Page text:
“Around the time we came up with this idea, California passed a law requiring health providers to tell a women in writing if her mammogram revealed that she had dense breasts,” said Janice Barlow of Zero Breast Cancer, who leads the Community Outreach and Translation Core for the BCERP-funded Bay Area Cancer and the Environment Research Center. “Developing this educational toolkit was an opportunity to provide more information about breast density while also translating and disseminating the UCSF research on breast density.”

The toolkit is designed for health care providers and professionals as well as breast cancer advocates and organizations. Key messages include that breast density is one of the strongest risk factors for breast cancer, breast density can only be determined through a mammogram, and additional research may one day make it possible to modify breast density and develop breast cancer prevention strategies and treatment.

The accompanying narrative comic book was translated into Spanish, and the breast density video was posted on the University of California Television website, helping to bring the message to a wider audience.

Reaching underserved groups

Witness Project of Harlem members
Witness Project of Harlem members who were trained through the Advocates Mentoring Advocates Program are pictured with all community and academic partners who contributed to the Training Program.

A team from the Icahn School of Medicine at Mount Sinai BCERP worked with experienced and passionate breast cancer advocates from Long Island, New York, to develop and implement Advocates Mentoring Advocates, a training program to prepare women from the Witness Project of Harlem to educate underserved groups about breast cancer and the environment.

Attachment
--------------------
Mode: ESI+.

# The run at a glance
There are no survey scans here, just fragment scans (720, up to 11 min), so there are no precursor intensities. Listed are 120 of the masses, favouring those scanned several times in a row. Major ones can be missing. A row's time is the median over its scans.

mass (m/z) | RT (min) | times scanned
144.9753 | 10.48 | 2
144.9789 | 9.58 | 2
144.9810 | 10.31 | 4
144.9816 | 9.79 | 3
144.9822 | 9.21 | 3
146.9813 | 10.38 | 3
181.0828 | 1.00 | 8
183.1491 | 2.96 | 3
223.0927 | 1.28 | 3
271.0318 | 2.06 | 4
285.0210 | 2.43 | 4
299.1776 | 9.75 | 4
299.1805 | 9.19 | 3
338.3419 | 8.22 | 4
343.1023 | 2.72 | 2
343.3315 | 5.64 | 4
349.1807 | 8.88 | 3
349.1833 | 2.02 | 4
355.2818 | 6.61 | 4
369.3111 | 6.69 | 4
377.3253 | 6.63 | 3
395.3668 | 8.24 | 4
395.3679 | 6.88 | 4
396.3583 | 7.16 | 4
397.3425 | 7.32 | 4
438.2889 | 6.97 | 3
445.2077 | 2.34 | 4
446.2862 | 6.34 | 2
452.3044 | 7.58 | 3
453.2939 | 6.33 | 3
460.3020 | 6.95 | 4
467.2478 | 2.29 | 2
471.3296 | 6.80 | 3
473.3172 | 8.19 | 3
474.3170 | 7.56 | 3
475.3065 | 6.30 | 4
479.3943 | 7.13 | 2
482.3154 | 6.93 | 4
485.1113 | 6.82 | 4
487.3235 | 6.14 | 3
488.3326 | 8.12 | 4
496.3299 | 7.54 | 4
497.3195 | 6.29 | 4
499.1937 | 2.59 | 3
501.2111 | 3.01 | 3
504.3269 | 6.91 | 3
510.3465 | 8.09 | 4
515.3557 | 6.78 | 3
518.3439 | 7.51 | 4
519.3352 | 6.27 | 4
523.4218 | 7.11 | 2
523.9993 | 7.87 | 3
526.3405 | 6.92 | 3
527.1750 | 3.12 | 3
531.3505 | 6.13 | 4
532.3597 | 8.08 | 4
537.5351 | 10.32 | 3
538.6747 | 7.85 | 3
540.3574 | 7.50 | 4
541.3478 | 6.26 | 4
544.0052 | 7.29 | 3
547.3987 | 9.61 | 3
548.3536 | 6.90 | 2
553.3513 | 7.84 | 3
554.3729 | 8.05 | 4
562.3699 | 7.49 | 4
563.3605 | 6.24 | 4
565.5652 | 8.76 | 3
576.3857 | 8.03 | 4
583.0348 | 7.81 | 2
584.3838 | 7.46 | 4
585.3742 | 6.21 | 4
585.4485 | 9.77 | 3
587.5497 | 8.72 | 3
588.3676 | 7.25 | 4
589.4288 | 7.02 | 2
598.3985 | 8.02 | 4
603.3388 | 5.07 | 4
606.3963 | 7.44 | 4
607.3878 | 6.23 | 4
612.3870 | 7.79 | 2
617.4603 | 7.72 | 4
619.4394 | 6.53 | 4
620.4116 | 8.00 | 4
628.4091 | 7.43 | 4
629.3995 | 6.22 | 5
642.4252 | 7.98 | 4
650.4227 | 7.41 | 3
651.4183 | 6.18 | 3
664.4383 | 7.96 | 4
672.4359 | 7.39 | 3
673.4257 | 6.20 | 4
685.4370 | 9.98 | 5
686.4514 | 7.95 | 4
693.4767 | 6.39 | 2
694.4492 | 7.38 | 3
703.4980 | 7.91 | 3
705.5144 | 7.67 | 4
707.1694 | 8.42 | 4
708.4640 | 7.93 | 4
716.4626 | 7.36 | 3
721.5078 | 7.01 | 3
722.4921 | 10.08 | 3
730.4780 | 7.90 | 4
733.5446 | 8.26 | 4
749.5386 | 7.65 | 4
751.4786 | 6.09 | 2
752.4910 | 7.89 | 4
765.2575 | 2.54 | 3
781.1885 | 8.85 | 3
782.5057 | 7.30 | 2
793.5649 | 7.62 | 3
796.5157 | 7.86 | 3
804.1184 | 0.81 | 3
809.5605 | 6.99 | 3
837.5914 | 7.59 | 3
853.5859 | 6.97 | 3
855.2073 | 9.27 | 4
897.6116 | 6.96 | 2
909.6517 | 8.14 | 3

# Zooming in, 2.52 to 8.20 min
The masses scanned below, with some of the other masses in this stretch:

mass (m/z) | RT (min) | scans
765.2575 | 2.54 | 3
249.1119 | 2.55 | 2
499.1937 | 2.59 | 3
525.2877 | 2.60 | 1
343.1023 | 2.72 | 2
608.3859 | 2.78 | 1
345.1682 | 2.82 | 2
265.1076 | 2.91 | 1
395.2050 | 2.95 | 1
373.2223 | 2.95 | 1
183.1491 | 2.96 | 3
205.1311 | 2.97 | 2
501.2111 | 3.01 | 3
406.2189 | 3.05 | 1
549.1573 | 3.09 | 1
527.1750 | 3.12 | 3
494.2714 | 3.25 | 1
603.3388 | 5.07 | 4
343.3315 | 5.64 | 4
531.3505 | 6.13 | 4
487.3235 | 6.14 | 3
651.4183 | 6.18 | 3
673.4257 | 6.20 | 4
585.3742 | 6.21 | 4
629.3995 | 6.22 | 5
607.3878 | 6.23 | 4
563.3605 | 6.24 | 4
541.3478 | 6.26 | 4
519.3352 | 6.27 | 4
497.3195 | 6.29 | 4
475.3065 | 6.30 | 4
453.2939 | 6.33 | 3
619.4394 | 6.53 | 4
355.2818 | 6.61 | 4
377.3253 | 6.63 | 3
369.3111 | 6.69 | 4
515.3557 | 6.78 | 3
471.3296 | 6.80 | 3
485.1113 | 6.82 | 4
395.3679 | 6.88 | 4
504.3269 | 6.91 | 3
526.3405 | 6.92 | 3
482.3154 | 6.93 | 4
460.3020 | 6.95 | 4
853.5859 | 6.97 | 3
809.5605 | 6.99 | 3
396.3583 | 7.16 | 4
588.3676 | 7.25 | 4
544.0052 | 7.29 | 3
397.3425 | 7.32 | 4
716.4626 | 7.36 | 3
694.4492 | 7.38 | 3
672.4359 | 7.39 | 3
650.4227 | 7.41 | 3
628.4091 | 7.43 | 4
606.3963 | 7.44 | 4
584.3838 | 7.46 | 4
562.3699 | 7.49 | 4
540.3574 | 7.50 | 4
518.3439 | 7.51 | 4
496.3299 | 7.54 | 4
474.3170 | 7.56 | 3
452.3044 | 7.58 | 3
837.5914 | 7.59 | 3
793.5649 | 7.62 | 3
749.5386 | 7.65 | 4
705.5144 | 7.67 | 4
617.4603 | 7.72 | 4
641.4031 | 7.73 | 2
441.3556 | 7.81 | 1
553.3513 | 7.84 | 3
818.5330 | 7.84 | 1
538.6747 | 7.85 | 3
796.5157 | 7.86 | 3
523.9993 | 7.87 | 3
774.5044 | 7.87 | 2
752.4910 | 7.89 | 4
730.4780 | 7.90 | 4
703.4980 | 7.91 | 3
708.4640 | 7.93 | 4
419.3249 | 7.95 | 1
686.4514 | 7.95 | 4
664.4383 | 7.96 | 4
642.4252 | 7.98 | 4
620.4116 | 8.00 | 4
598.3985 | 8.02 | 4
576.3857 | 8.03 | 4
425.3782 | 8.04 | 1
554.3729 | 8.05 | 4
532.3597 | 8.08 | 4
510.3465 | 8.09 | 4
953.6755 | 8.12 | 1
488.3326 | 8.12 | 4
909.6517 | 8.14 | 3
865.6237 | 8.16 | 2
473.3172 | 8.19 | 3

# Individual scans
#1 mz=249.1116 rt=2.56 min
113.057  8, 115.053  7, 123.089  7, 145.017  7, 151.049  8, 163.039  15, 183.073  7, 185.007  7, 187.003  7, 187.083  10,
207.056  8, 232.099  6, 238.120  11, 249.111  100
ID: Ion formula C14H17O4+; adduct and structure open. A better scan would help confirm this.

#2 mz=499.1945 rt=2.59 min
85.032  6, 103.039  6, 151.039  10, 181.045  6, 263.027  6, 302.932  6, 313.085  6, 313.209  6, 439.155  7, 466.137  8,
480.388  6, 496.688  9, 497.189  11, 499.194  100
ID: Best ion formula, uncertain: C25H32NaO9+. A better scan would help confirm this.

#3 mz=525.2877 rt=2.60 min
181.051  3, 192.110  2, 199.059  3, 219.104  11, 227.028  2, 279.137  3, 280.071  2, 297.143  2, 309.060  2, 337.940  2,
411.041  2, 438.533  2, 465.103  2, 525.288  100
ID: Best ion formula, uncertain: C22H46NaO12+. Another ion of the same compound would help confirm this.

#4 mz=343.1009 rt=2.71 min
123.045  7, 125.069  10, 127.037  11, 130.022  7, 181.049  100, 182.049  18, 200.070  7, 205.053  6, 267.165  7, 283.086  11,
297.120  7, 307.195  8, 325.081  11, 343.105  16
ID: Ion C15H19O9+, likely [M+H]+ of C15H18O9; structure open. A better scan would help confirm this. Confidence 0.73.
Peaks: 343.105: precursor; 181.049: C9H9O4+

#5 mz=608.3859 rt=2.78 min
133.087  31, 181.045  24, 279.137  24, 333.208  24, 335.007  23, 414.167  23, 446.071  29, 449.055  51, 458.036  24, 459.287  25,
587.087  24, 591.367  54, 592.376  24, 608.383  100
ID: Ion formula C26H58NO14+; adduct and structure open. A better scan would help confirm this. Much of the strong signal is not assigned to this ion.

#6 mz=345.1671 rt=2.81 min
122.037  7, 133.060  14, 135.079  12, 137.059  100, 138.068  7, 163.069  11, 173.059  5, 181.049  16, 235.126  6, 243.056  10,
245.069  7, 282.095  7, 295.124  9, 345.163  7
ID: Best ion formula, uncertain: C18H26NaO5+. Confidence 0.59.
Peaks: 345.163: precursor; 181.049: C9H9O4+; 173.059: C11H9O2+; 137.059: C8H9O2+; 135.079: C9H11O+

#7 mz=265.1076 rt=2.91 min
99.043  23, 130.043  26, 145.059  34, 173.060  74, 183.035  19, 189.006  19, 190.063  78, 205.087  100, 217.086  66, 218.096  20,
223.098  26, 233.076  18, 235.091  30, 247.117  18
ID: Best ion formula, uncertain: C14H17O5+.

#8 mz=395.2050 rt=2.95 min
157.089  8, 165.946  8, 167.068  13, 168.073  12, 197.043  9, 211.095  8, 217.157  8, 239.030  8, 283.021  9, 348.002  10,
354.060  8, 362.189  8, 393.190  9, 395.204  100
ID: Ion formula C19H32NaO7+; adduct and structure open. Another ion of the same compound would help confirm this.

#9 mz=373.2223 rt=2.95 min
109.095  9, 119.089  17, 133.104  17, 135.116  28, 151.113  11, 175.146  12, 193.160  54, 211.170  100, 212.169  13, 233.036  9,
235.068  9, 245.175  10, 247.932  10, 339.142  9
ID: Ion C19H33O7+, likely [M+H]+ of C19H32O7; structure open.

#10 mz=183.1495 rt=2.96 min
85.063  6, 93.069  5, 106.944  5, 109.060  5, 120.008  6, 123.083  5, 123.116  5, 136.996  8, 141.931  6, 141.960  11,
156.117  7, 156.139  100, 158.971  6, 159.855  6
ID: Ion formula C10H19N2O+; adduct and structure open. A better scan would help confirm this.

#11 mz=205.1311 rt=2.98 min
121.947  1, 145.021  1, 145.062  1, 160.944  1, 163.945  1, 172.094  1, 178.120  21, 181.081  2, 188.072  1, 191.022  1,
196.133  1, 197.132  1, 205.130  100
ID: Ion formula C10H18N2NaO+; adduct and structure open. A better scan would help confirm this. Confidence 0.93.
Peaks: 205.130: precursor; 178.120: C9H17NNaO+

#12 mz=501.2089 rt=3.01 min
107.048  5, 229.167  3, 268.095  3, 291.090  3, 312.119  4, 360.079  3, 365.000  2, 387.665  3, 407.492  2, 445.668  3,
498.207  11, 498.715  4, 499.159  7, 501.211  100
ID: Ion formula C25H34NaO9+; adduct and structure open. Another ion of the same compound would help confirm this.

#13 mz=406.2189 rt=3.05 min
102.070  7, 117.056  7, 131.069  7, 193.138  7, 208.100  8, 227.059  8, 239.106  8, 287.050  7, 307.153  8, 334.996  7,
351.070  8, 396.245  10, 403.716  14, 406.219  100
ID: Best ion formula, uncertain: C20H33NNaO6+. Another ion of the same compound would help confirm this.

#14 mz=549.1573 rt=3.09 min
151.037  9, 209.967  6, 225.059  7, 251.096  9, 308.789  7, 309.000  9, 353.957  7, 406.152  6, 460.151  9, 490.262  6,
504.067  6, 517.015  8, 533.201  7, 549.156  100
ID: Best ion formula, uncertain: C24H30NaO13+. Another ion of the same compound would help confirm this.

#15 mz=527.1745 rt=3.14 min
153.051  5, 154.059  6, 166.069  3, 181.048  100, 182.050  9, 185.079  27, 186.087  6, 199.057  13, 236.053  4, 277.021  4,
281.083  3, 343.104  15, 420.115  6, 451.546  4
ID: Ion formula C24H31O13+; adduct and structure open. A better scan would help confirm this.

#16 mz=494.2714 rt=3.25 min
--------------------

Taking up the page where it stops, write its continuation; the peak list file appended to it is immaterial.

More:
The project came about when Barbara Brenner, Dr.P.H., who leads community outreach for the Mount Sinai BCERP, identified an opportunity to reach African-American women with a fuller picture of how to reduce their breast cancer risk, beyond mammograms, and check-ups.

Breast cancer advocates Karen Miller and Laura Weinberg mentored the women from the Witness Project, a faith-based breast and cervical cancer education program for African-American women that has a community partnership with Mount Sinai. “I was very impressed with how seasoned Laura and Karen were at articulating breast cancer risk factors in lay-person terms,” said Brenner. Miller is president of the Huntington Breast Cancer Action Coalition, and Laura Weinberg is president of the Great Neck Breast Cancer Coalition, both in Long Island, New York.

Miller said that BCERP Opportunity Funds helped overcome time and funding roadblocks that have kept many interested organizations from adding education about environmental risks for breast cancer into their outreach efforts. The training was delivered through interactive workshops on topics such as breast cancer risks tied to personal care and household products and how to how to communicate information to diverse lay audiences, health care professionals, and decision makers. “It was a very comfortable learning scene, where questions and discussion were encouraged,” Weinberg said.

After the training, the women from the Witness Project of Harlem created their own presentations on breast cancer and the environment, which they have presented to 10 community groups. The BCERP team also collected the workshops into a toolkit that others can use to replicate their model.